Flowers of Anisophylleaceae and Cunoniaceae are remarkably similar. Their current phylogenetic position based on molecular studies places them in eurosids I, but in different orders, Cucurbitales and Oxalidales, respectively (APG, 1998). We studied flowers from selected genera of both families and compared them at a morphological, anatomical and histological level, with some surprising results. This study, combined with a review of previous work on these families, has revealed many shared features including the occurrence of trimerous flowers (in addition to tetra- and pentamerous flowers), digitate petals, isomery in all floral whorls, obdiplostemony, incurved filaments in bud and similar anthers, similar pollen, similar nectaries, carpels with free styles, and similar ovules with a slit-like micropyle. A timely coincidence was the recovery of well preserved fossil flowers from the Late Cretaceous of Sweden by JS and EMF that share many features with both Anisophylleaceae and Cunoniaceae (but have been placed in Cunoniaceae based on some specific traits of the gynoecium). Combined, these results suggest either that Anisophylleaceae and Cunoniaceae are more closely related than previously assumed, or if not, that they exhibit either an unusual number of symplesiomorphic features of basal rosids, or that their floral features are the result of a striking convergent evolution. In either case, it is apparent that more extensive molecular studies are needed, and if these studies confirm the current disparate position of the families, an investigation of the significance of the suite of common structural features should be made.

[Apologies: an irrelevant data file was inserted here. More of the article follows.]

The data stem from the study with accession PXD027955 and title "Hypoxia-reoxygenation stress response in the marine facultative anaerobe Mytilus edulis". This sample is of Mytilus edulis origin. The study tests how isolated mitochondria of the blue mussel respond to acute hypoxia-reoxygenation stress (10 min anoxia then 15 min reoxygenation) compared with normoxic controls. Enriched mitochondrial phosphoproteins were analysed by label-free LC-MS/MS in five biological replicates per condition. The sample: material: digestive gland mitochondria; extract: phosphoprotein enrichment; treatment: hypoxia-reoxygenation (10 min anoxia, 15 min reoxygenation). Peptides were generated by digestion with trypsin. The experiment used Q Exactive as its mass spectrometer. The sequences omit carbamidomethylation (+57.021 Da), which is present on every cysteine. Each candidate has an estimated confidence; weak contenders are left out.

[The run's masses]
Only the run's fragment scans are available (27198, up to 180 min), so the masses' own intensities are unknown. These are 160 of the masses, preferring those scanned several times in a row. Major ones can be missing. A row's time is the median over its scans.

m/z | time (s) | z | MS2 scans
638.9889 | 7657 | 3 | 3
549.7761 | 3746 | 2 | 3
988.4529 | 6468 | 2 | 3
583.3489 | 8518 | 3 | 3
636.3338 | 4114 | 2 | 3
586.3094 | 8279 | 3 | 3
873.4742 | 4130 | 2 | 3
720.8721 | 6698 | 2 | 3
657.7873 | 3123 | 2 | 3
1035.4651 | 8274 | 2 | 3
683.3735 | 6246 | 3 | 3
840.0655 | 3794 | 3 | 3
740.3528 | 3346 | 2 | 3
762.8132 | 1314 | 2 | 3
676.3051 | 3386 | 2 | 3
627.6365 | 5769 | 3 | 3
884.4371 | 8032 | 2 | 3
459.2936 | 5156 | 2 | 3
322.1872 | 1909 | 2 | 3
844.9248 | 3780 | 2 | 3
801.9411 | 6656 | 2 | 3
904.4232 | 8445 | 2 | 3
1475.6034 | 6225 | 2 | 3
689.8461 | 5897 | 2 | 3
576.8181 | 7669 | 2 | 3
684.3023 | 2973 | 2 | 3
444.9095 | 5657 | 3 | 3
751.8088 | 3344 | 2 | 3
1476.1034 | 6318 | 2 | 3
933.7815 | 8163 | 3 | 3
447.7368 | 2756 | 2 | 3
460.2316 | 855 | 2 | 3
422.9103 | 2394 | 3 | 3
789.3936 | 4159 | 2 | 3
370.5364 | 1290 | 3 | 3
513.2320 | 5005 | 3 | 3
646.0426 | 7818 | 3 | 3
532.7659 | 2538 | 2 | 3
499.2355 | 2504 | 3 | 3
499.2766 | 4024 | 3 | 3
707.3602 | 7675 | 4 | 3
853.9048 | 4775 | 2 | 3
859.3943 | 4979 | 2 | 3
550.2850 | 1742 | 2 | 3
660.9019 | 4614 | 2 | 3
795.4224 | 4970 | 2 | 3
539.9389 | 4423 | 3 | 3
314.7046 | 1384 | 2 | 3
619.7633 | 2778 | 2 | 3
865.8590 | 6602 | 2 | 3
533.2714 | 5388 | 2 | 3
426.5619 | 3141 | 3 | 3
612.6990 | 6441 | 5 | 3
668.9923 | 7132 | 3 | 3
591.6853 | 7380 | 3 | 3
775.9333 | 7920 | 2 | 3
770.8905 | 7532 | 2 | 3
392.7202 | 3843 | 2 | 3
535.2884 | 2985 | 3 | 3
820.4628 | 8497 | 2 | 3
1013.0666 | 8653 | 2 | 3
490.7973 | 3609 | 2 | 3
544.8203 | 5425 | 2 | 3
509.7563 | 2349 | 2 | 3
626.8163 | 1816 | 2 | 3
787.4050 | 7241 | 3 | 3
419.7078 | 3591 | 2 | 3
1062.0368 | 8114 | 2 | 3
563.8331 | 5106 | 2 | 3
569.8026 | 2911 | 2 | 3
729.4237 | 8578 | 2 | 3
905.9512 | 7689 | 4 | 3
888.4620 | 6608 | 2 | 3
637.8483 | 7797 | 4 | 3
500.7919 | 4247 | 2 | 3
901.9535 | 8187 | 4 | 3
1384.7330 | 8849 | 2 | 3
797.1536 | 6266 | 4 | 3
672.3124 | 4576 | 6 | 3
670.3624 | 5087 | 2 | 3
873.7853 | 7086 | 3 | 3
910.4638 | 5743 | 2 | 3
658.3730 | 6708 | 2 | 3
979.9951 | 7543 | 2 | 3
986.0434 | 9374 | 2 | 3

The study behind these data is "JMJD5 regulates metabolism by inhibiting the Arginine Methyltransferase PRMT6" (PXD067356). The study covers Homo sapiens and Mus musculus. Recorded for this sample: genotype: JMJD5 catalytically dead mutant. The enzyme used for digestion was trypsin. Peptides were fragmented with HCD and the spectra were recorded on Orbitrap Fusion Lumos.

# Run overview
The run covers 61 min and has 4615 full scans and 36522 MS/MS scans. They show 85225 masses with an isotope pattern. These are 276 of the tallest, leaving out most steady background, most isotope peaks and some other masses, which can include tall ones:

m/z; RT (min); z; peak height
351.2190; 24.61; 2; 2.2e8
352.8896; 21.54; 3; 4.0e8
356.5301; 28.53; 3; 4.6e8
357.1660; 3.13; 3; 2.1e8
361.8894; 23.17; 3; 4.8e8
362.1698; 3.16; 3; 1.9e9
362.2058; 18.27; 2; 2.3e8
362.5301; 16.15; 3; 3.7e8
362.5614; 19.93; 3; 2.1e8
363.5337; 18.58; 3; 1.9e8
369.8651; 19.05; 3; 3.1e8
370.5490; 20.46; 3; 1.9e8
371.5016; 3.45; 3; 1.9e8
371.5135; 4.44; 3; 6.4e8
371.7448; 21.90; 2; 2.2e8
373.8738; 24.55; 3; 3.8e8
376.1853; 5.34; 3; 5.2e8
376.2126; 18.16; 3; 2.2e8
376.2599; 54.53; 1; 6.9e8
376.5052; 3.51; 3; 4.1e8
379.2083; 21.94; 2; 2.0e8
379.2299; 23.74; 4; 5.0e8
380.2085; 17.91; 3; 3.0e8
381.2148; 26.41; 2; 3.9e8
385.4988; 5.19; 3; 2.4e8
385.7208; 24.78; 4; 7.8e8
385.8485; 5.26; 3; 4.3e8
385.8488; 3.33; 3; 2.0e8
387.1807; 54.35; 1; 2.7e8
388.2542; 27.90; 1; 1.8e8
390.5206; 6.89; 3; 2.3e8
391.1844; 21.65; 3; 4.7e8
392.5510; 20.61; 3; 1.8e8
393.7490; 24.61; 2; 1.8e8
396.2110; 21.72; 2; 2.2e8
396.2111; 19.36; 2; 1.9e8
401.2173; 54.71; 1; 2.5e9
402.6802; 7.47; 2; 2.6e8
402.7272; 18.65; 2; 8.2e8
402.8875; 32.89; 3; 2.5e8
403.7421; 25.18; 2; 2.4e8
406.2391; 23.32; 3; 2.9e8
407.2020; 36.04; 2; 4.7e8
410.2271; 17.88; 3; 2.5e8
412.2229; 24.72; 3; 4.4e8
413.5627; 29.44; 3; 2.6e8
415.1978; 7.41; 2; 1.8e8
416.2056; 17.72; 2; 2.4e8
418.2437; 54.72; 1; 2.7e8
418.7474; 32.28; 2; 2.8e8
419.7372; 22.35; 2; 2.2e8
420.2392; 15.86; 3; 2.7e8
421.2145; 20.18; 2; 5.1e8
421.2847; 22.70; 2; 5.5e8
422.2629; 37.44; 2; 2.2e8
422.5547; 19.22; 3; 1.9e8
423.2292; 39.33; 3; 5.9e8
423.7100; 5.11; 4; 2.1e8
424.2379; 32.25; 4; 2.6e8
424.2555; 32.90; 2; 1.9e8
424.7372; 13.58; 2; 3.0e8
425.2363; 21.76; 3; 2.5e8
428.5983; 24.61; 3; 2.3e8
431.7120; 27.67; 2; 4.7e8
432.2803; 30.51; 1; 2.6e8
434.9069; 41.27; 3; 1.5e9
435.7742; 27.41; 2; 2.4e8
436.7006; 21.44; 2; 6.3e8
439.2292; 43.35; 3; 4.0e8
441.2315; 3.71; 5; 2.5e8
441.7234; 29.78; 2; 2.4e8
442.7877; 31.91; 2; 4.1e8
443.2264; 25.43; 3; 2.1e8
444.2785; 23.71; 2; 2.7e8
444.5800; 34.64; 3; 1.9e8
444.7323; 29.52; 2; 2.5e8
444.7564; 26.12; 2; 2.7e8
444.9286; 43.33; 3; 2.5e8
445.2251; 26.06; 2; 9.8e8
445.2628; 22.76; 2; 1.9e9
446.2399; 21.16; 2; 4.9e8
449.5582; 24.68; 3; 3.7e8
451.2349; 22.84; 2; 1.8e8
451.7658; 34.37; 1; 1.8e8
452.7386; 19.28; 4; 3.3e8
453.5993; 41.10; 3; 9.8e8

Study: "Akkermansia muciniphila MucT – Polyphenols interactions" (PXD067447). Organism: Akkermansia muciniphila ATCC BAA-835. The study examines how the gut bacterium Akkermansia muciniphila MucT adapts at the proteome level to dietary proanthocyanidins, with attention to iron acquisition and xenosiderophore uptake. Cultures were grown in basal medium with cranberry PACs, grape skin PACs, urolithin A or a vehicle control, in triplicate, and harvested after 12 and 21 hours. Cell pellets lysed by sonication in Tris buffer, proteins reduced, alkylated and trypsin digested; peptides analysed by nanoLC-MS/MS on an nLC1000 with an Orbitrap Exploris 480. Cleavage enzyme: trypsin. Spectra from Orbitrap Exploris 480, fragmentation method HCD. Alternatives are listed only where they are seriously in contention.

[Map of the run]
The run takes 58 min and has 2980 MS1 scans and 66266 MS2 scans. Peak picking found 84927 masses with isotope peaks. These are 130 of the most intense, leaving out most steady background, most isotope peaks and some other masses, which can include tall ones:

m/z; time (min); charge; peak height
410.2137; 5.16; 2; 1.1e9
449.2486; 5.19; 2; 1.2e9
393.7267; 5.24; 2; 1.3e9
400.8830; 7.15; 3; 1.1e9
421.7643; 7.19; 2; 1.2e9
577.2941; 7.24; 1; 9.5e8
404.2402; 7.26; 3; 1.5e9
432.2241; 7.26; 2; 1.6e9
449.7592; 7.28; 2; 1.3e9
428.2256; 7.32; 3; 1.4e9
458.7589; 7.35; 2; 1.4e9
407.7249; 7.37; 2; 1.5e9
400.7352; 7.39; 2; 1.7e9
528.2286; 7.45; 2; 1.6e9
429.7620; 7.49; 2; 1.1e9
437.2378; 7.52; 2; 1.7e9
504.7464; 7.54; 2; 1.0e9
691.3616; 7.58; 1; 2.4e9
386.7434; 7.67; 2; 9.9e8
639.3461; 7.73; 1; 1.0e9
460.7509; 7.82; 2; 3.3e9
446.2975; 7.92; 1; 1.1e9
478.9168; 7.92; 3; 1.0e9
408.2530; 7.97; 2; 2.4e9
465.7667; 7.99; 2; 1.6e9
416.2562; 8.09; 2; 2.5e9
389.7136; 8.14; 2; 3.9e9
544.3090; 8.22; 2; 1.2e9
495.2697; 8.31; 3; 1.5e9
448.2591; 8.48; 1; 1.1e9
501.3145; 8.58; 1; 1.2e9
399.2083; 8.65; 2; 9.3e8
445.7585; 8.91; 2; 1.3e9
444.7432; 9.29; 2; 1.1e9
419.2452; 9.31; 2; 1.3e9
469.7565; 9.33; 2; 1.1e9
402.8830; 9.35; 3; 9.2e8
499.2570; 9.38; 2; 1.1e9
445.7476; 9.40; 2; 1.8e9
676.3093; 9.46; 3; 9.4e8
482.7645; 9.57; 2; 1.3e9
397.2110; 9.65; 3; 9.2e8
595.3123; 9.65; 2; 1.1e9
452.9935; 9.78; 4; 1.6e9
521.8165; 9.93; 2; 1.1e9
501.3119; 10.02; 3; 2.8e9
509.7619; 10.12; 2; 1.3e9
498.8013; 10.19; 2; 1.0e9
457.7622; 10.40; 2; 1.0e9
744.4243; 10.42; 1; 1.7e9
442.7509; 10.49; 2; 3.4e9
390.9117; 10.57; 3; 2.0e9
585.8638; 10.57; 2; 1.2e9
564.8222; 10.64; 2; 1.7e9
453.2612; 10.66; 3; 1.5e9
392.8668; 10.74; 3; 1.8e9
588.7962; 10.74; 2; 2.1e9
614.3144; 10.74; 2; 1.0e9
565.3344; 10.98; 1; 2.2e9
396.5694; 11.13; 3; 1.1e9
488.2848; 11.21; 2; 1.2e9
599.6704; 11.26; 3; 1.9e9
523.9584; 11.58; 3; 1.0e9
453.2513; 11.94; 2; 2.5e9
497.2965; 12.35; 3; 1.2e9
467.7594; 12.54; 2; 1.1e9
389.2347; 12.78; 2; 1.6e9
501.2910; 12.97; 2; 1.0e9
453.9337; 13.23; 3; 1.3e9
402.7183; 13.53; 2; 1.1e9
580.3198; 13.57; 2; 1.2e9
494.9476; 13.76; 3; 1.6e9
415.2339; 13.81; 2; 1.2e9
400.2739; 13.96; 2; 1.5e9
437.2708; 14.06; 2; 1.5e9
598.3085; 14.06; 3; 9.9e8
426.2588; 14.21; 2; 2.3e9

Key words: Anisophylleaceae, Cucurbitales, Cunoniaceae, eudicots, floral structure, Oxalidales